Wednesday, September 3. 2008
Stories are like diamond cutting. The interesting ones are those that break into many facets each with its own distinctive view of the story. The Georgia war was interesting less for what happened to the poor people in the way than for how much tired cold war ideology it revealed. The Joe Biden nomination wasn't interesting at all: it was the ultimate safe choice, proven by the fact that nobody (aside from Counterpunch) had anything to say about it. In retrospect, it shows how cautious and methodical Obama is, but only compared to McCain-Palin will anyone notice. Anyone McCain could have picked would have reflected on McCain. Lieberman would have been good for publicity, but he's been pretty well aired out by now. I was hoping for Phil Gramm, but he's pure coal compared to Palin: nothing but a source of heat and pollution, sure to cover McCain in soot. Palin's much more than that.
Brent D Wistrom: Brownback pulled as one to nominate Palin. One of the most perverse things about the anti-abortion crowd is how much they adore teenage pregnancies. For these people, the news that Sarah Palin's 17-year-old unwed daughter is pregnant is a sign from God. KS Sen. Sam Brownback is one of them. He was originally asked to give Palin's nomination speech, but evidently McCain's handlers started having second thoughts, as if they recognize that most Americans might not be so joyful over the Palin family's blessings.
Speaking of giddy, on the opinion page Cal Thomas has a love letter to Palin, annointing her as a "Steel Magnolia." This is actually a far cry from the usual run of Republican pundits, who lined up dutifully behind Palin because those were the marching orders.
So at least one part of the Palin pick is working beautifully, perhaps too much so. The fundamentalist base is rallying behind her, which is a double-sided sword. They got their candidate, and -- unlike the Fred Barneses of the world -- they're going to be hurt if McCain drops her. On the other hand, their fanatic support only adds to McCain's already substantial nutjob factor. When this finally sinks in, a lot of centrist voters are going to be very nervous.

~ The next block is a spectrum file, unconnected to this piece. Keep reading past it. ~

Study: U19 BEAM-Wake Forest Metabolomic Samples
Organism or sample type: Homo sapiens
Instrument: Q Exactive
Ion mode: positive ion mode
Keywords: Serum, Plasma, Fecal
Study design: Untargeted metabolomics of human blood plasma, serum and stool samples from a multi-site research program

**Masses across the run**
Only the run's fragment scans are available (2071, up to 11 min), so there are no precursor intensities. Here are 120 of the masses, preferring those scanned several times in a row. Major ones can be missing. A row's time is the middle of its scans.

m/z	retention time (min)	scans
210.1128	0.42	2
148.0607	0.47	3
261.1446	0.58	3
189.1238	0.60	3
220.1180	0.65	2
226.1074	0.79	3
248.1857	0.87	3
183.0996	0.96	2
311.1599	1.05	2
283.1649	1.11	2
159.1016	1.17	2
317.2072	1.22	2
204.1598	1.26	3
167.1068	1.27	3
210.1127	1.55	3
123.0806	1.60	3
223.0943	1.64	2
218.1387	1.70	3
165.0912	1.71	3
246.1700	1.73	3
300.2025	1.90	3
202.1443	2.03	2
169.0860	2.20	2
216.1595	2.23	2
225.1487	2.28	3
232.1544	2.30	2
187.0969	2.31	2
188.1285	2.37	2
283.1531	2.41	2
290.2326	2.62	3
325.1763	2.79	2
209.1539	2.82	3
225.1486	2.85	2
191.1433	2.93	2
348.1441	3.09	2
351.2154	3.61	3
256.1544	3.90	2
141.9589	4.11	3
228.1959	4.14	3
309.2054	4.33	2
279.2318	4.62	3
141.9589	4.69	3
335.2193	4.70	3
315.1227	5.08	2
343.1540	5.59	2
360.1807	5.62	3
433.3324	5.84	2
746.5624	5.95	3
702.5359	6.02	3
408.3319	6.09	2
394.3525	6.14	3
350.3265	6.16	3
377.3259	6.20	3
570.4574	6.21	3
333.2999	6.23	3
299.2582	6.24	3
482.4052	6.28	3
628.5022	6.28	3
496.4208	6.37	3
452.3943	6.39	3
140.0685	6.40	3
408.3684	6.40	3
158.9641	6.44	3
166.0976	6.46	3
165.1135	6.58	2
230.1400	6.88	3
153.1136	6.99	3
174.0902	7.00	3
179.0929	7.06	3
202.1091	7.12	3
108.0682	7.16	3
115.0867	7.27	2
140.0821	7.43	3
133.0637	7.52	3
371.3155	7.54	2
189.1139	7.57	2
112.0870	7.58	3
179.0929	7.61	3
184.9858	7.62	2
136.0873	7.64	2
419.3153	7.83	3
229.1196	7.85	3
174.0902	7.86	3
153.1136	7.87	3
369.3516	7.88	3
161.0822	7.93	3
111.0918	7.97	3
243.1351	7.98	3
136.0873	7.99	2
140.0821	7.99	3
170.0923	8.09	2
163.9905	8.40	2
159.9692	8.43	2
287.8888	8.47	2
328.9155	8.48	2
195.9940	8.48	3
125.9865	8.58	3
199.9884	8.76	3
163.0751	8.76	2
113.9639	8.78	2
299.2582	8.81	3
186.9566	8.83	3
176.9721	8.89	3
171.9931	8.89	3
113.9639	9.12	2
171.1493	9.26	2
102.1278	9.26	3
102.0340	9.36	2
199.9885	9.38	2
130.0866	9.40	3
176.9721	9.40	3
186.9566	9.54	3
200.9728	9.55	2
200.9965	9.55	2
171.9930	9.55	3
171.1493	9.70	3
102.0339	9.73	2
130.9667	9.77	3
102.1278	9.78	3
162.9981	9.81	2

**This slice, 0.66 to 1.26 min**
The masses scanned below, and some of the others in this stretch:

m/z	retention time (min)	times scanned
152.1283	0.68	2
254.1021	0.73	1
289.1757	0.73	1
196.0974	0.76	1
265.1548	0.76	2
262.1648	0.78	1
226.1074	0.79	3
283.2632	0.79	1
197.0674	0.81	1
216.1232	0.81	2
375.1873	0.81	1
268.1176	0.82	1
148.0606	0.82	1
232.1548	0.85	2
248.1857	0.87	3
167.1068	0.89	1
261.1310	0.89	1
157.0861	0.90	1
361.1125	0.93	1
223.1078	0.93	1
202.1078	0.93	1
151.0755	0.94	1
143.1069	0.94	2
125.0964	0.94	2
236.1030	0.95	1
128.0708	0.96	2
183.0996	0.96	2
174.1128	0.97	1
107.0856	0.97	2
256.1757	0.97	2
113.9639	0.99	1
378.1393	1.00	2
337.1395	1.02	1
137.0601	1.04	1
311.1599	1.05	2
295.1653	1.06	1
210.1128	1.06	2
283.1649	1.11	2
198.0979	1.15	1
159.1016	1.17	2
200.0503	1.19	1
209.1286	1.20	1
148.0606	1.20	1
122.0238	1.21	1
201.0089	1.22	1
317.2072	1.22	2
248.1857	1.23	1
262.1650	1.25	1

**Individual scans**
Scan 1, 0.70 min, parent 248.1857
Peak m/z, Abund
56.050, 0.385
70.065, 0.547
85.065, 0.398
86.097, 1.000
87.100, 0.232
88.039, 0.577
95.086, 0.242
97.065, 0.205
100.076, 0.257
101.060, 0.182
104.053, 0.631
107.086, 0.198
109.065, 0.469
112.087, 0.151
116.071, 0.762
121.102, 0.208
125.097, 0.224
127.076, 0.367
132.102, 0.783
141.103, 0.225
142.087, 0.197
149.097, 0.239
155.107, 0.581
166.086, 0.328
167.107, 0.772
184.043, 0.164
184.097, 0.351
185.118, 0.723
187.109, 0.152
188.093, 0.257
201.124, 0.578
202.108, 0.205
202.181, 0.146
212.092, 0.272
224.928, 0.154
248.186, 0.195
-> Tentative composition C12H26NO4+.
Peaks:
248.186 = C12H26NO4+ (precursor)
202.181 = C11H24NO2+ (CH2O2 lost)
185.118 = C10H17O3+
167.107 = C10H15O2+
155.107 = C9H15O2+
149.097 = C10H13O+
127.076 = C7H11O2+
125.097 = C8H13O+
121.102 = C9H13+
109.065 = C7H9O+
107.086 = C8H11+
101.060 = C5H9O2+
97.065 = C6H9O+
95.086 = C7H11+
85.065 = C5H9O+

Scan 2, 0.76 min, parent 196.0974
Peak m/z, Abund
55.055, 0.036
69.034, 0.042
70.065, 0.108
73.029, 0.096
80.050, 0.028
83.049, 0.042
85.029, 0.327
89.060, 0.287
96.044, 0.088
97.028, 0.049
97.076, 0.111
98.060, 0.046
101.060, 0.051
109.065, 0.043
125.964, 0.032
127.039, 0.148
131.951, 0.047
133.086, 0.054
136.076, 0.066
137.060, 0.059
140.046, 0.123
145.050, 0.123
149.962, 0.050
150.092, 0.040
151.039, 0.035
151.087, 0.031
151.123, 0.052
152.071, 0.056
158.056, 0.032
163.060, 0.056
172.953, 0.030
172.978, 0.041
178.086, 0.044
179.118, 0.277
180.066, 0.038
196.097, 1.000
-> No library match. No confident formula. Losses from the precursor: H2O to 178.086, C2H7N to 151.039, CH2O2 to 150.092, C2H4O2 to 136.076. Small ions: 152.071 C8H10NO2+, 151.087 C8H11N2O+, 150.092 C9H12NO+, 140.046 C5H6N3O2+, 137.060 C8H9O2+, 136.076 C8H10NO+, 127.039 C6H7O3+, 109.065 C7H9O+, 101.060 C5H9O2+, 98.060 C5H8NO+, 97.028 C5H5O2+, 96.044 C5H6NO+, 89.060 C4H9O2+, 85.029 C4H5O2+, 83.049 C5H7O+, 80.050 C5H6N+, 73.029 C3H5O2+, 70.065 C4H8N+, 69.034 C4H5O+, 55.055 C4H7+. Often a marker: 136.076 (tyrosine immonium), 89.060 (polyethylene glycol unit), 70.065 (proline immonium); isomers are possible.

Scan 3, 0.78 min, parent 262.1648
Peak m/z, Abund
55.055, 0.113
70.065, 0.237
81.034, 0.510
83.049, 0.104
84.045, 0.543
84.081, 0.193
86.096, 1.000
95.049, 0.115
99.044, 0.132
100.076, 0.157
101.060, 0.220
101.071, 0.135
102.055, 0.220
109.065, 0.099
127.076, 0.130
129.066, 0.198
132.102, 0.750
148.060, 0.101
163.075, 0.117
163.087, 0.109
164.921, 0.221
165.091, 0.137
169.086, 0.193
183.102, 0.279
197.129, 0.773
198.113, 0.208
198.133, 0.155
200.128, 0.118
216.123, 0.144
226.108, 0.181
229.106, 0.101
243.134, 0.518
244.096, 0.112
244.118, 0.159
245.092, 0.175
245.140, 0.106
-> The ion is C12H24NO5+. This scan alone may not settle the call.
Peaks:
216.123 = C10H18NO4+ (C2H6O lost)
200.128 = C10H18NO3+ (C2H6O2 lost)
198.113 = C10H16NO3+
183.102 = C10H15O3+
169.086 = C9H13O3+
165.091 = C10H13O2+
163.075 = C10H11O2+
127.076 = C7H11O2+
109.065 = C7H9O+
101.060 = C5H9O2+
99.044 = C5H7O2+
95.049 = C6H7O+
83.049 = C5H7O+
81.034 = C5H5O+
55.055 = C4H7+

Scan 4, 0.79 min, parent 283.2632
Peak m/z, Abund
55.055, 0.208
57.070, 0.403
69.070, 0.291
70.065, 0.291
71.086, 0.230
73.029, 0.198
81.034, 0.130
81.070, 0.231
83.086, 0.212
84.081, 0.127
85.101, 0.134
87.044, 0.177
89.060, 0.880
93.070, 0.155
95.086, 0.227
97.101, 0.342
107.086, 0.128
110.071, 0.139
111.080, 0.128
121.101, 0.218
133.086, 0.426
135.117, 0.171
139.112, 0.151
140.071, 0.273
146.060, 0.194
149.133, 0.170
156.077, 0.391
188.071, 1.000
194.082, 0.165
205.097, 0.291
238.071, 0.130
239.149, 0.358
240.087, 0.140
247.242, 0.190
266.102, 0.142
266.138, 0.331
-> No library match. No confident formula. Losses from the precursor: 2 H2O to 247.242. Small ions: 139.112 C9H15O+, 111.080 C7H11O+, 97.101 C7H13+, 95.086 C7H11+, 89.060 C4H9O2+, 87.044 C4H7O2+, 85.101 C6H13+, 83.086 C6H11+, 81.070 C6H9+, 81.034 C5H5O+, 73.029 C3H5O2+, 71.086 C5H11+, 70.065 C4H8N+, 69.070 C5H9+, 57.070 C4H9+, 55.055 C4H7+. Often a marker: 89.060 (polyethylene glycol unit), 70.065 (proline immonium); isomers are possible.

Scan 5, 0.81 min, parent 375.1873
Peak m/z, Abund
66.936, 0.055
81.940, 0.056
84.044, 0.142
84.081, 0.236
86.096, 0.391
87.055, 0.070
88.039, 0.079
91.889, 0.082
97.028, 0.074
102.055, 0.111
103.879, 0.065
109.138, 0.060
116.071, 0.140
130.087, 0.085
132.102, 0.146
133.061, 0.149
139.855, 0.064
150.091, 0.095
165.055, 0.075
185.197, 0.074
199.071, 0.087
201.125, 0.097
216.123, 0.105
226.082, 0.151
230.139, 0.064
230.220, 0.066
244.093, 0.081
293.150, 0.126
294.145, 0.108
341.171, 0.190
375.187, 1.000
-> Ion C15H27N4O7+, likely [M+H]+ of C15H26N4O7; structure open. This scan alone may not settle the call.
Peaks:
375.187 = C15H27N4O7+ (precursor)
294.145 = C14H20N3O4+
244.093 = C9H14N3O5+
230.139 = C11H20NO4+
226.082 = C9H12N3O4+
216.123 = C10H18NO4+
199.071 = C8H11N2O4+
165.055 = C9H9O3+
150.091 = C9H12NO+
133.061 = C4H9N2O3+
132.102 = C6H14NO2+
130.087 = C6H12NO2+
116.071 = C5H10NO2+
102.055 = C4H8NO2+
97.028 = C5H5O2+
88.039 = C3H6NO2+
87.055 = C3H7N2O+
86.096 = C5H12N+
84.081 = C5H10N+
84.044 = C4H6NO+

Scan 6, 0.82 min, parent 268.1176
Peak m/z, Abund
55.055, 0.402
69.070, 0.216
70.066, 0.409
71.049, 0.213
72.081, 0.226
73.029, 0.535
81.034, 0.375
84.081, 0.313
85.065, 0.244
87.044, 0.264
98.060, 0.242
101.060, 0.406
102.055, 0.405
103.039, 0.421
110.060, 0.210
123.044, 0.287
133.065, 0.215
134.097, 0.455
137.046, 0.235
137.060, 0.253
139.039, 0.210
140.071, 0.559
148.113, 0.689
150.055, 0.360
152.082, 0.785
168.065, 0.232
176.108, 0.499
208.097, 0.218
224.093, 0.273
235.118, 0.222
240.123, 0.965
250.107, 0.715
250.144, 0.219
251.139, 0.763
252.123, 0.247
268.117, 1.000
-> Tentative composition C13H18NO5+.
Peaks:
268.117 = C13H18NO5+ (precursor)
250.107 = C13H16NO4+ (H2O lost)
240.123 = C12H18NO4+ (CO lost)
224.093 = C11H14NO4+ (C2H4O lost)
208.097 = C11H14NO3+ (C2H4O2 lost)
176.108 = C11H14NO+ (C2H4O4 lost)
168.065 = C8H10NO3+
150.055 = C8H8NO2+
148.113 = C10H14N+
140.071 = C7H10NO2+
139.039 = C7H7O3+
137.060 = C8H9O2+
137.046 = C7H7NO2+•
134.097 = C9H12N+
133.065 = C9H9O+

Alex Koppelman: Quote of the day. Actually, the quote, which pertains to the point above, is from Byron York over at National Review:
Actually, if Palin was a Democrat and got nominated, virtually everything in her story would spin around 180 degrees.
Marc Ambinder: What McCain Didn't Know About Sarah Palin. Subtitle: "And why he probably would have picked her anyway." Goes through in pretty substantial detail what McCain's people actually did find out about Palin, and how they planned to use that -- e.g., to turn the "lack of experience" issue around to emphasize her executive experience as mayor and governor, something Obama and Biden (and McCain) lack. The argument that McCain would have picked Palin anyway depends more on the mostly imaginary outisder-reformist narrative. That strikes me as the weakest and most phony of her assets. She offers a sense of human (as in fallible) commonness that McCain sorely lacks (and that he sure wouldn't have picked up with Romney). On the other hand, I'm not sure if that's what America wants in a [vice] president.
Patrick J Buchanan: Johnny's got a new girl. One thing we differ on here at home is Buchanan: whether he's an incisive critic at least on a few points, or whether he's inevitably just a partisan hack. Here's his take on Palin:
I'd say this lines him up pretty securely with the partisan hacks.
Josh Marshall: Risk of Stating the Obvious. Lists two "key facts" in the presidential race:
I imagine there was a point where McCain fantasized that picking Palin would have extended his reach: that he might have picked up a big chunk of those Clinton PUMAs. In any case, he did succeed in stealing the news cycle back from the Democrats. But the way Palin is playing out may have just the opposite effect: rallying the born-againers is more likely to unite the Democrats than to split them. McCain may have figured he needed to gamble to win, or he may just like gambling. Lots of Americans like gambling. They think it's about winning, but mostly they just lose.
The question all this raises is whether they like leaders who gamble. After two terms of George Bush doubling and redoubling his failed, hedged bets, I hope not.